One winter night, Chaim Skibelski and everyone in his village are rounded up by the Nazis, shot, and thrown into a hollow grave. That night, Chaim wanders home with a splitting headache, only to find a non-Jewish family moving in to his house. He waves at the father to stop. The father walks right through him. Chaim soon realizes the truth: He’s dead.
Blessing, written in 1997, follows Skibelski (which also happens to be the name of the author’s great-grandfather) on a mysterious journey with no apparent end. He falls in love with the teenage daughter of the new family in his home, a victim of her father’s abuse. He joins up with the village rebbe, reincarnated as a crow who can speak.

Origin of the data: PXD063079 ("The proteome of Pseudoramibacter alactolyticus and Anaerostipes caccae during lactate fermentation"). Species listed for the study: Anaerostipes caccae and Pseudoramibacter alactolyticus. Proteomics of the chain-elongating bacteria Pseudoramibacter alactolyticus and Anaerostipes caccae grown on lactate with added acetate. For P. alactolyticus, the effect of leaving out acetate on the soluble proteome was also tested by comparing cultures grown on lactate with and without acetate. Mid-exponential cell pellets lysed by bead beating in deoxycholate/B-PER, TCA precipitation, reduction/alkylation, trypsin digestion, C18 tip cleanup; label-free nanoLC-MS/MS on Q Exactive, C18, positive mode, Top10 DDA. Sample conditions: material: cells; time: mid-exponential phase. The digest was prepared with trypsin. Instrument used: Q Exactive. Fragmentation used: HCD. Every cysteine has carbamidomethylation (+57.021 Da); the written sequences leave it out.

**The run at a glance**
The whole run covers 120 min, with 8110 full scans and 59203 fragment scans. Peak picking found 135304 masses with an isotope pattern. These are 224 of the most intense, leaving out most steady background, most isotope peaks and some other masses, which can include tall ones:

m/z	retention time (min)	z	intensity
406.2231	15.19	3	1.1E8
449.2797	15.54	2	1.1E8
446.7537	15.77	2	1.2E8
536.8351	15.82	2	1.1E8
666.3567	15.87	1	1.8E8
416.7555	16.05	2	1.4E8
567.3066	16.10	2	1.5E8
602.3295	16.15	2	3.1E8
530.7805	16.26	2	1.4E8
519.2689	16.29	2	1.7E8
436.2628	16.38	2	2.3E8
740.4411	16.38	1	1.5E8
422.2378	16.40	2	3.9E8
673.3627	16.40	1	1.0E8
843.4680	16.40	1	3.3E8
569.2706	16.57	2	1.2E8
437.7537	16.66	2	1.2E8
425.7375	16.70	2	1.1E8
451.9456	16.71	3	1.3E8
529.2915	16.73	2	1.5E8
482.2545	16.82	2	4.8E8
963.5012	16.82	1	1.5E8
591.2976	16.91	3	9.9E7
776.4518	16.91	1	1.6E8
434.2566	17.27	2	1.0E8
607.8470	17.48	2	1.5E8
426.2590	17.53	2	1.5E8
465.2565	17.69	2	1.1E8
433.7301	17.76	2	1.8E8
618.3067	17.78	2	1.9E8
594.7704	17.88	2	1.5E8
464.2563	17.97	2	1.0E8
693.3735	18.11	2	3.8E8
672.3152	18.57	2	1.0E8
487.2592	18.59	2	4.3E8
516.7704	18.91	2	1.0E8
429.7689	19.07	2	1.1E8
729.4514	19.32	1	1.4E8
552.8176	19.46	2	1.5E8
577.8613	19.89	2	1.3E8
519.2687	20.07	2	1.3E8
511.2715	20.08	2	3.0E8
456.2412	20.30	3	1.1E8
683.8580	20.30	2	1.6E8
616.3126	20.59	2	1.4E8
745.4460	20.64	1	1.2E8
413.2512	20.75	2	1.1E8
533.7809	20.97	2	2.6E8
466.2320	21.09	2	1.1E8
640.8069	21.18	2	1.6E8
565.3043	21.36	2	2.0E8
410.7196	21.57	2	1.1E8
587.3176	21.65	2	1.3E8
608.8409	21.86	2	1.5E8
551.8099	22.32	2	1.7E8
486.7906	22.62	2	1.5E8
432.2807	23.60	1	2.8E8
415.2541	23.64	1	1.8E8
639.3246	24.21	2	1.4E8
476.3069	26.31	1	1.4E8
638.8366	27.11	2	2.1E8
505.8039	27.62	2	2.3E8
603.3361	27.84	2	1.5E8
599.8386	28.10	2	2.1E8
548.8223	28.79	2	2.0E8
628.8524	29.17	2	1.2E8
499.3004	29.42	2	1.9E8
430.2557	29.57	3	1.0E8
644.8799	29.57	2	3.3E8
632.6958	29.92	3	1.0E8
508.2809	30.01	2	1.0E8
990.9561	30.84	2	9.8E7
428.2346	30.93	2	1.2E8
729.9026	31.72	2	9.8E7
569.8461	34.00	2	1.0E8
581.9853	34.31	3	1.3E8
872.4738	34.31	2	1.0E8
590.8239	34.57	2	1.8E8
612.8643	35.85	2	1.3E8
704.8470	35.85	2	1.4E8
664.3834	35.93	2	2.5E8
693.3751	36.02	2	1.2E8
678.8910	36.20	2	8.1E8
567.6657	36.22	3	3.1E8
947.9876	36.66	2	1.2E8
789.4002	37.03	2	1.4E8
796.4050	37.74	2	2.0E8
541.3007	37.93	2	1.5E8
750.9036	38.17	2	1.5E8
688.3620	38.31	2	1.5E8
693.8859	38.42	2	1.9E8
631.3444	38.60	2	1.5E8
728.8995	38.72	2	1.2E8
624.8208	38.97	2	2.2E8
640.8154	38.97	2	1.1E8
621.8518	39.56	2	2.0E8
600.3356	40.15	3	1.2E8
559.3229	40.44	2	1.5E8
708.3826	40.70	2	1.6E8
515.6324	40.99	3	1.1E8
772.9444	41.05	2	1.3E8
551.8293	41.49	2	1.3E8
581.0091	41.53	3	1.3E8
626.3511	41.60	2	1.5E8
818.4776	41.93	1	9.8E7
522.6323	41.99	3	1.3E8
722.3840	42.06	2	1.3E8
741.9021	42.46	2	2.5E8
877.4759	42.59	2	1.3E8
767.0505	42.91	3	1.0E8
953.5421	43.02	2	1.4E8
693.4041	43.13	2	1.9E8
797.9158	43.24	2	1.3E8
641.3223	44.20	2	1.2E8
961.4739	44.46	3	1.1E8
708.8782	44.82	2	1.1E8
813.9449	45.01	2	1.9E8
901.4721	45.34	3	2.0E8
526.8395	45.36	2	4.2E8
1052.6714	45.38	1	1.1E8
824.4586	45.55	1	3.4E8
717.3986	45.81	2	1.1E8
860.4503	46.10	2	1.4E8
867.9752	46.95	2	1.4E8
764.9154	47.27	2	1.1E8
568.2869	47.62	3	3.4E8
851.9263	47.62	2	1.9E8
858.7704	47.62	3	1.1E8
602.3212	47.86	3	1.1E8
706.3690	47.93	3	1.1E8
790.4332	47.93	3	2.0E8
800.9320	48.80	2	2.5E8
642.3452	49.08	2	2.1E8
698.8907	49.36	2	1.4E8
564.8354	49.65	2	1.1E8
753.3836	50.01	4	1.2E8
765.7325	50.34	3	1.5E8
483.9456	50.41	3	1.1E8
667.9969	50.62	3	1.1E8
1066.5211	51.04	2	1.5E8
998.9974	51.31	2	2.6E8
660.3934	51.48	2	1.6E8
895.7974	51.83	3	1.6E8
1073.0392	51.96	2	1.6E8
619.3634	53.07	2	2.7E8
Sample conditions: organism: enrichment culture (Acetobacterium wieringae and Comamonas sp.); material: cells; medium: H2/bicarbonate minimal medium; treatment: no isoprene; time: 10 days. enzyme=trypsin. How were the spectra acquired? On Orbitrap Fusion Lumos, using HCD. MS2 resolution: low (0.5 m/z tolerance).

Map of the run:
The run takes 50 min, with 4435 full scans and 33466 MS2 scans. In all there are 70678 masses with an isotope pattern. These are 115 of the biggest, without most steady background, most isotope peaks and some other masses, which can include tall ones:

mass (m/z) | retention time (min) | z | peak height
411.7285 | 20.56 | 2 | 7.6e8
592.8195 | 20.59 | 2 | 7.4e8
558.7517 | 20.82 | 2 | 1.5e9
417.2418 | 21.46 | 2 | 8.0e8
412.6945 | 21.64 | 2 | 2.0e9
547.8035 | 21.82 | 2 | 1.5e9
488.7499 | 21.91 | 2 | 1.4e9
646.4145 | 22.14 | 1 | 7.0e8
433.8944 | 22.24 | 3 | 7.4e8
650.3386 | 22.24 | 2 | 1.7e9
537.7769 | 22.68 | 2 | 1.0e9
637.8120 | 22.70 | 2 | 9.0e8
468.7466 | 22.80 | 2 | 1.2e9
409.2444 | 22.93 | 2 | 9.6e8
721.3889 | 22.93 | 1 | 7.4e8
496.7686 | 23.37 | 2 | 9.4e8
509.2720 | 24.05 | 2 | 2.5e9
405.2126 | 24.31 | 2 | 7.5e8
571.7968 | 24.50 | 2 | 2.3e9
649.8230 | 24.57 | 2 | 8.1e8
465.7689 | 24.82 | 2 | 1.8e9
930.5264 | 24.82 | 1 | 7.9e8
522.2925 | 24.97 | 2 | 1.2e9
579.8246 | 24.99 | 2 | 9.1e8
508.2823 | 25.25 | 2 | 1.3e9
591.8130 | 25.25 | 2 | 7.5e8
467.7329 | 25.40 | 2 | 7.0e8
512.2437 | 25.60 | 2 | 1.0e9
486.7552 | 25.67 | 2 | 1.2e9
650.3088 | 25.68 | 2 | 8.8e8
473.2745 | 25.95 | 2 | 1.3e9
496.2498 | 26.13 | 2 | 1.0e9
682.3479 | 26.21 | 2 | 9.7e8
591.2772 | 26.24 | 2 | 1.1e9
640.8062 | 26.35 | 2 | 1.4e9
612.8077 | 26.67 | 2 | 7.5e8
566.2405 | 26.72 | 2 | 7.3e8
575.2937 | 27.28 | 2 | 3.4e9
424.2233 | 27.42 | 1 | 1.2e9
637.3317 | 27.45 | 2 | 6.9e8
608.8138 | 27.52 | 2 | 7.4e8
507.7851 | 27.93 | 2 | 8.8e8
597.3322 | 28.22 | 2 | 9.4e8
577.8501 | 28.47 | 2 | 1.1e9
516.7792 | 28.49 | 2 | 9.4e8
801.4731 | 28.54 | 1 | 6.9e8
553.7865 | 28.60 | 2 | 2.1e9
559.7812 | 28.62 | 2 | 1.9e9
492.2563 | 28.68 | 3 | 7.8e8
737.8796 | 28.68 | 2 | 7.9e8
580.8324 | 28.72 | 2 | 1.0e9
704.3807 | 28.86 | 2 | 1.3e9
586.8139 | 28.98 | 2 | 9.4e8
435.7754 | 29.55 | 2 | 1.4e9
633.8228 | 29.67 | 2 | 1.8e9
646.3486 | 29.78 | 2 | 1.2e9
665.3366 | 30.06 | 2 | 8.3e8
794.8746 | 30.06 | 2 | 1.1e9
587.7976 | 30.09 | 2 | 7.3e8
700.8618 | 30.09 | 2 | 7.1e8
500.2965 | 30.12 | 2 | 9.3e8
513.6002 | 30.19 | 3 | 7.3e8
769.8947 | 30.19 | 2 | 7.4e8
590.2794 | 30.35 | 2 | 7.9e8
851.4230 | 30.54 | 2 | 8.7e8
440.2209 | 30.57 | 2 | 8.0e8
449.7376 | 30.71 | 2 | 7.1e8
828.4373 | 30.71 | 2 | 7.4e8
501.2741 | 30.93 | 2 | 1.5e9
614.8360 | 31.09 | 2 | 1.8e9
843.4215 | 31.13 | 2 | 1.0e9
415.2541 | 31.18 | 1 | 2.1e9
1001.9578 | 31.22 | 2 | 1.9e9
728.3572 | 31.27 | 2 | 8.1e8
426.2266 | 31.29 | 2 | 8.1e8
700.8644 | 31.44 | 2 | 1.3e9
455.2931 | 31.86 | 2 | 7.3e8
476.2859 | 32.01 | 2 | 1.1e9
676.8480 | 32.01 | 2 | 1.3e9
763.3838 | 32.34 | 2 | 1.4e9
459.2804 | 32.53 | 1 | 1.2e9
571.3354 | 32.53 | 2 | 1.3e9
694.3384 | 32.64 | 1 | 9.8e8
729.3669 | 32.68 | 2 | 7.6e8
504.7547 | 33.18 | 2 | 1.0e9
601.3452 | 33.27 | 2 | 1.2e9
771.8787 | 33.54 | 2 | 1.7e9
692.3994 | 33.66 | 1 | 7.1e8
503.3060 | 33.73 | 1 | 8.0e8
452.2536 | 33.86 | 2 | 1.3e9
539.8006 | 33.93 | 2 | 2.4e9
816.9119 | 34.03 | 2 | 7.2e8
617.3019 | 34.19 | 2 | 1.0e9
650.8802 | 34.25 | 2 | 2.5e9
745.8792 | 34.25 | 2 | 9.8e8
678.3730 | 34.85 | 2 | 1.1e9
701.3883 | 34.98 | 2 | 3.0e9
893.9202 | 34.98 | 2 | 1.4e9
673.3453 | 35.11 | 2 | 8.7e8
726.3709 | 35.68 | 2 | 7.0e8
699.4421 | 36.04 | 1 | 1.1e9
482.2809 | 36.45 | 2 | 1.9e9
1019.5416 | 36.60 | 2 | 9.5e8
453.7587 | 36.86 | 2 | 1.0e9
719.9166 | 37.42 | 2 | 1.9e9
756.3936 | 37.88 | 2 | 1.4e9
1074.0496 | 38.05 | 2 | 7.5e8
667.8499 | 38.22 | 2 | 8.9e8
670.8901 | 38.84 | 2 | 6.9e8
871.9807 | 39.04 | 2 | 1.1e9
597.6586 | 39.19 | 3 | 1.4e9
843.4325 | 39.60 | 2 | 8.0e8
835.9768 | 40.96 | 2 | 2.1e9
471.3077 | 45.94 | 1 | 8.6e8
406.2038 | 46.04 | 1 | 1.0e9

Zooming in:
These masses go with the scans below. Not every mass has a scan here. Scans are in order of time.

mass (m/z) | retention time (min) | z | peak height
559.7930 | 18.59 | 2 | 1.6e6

And even stranger things are afoot–one night, the moon is stolen out of the sky, never to return. Then the entire Jewish population of the town is resurrected from their mass grave, and Chaim becomes their de facto leader, guiding them through the harsh Polish winter, where they meet man-eating wolves and the ghosts of Nazi soldiers. Chaim doesn’t know where he’s taking them, or why. He just knows they must keep moving–if only because they have nowhere to return to.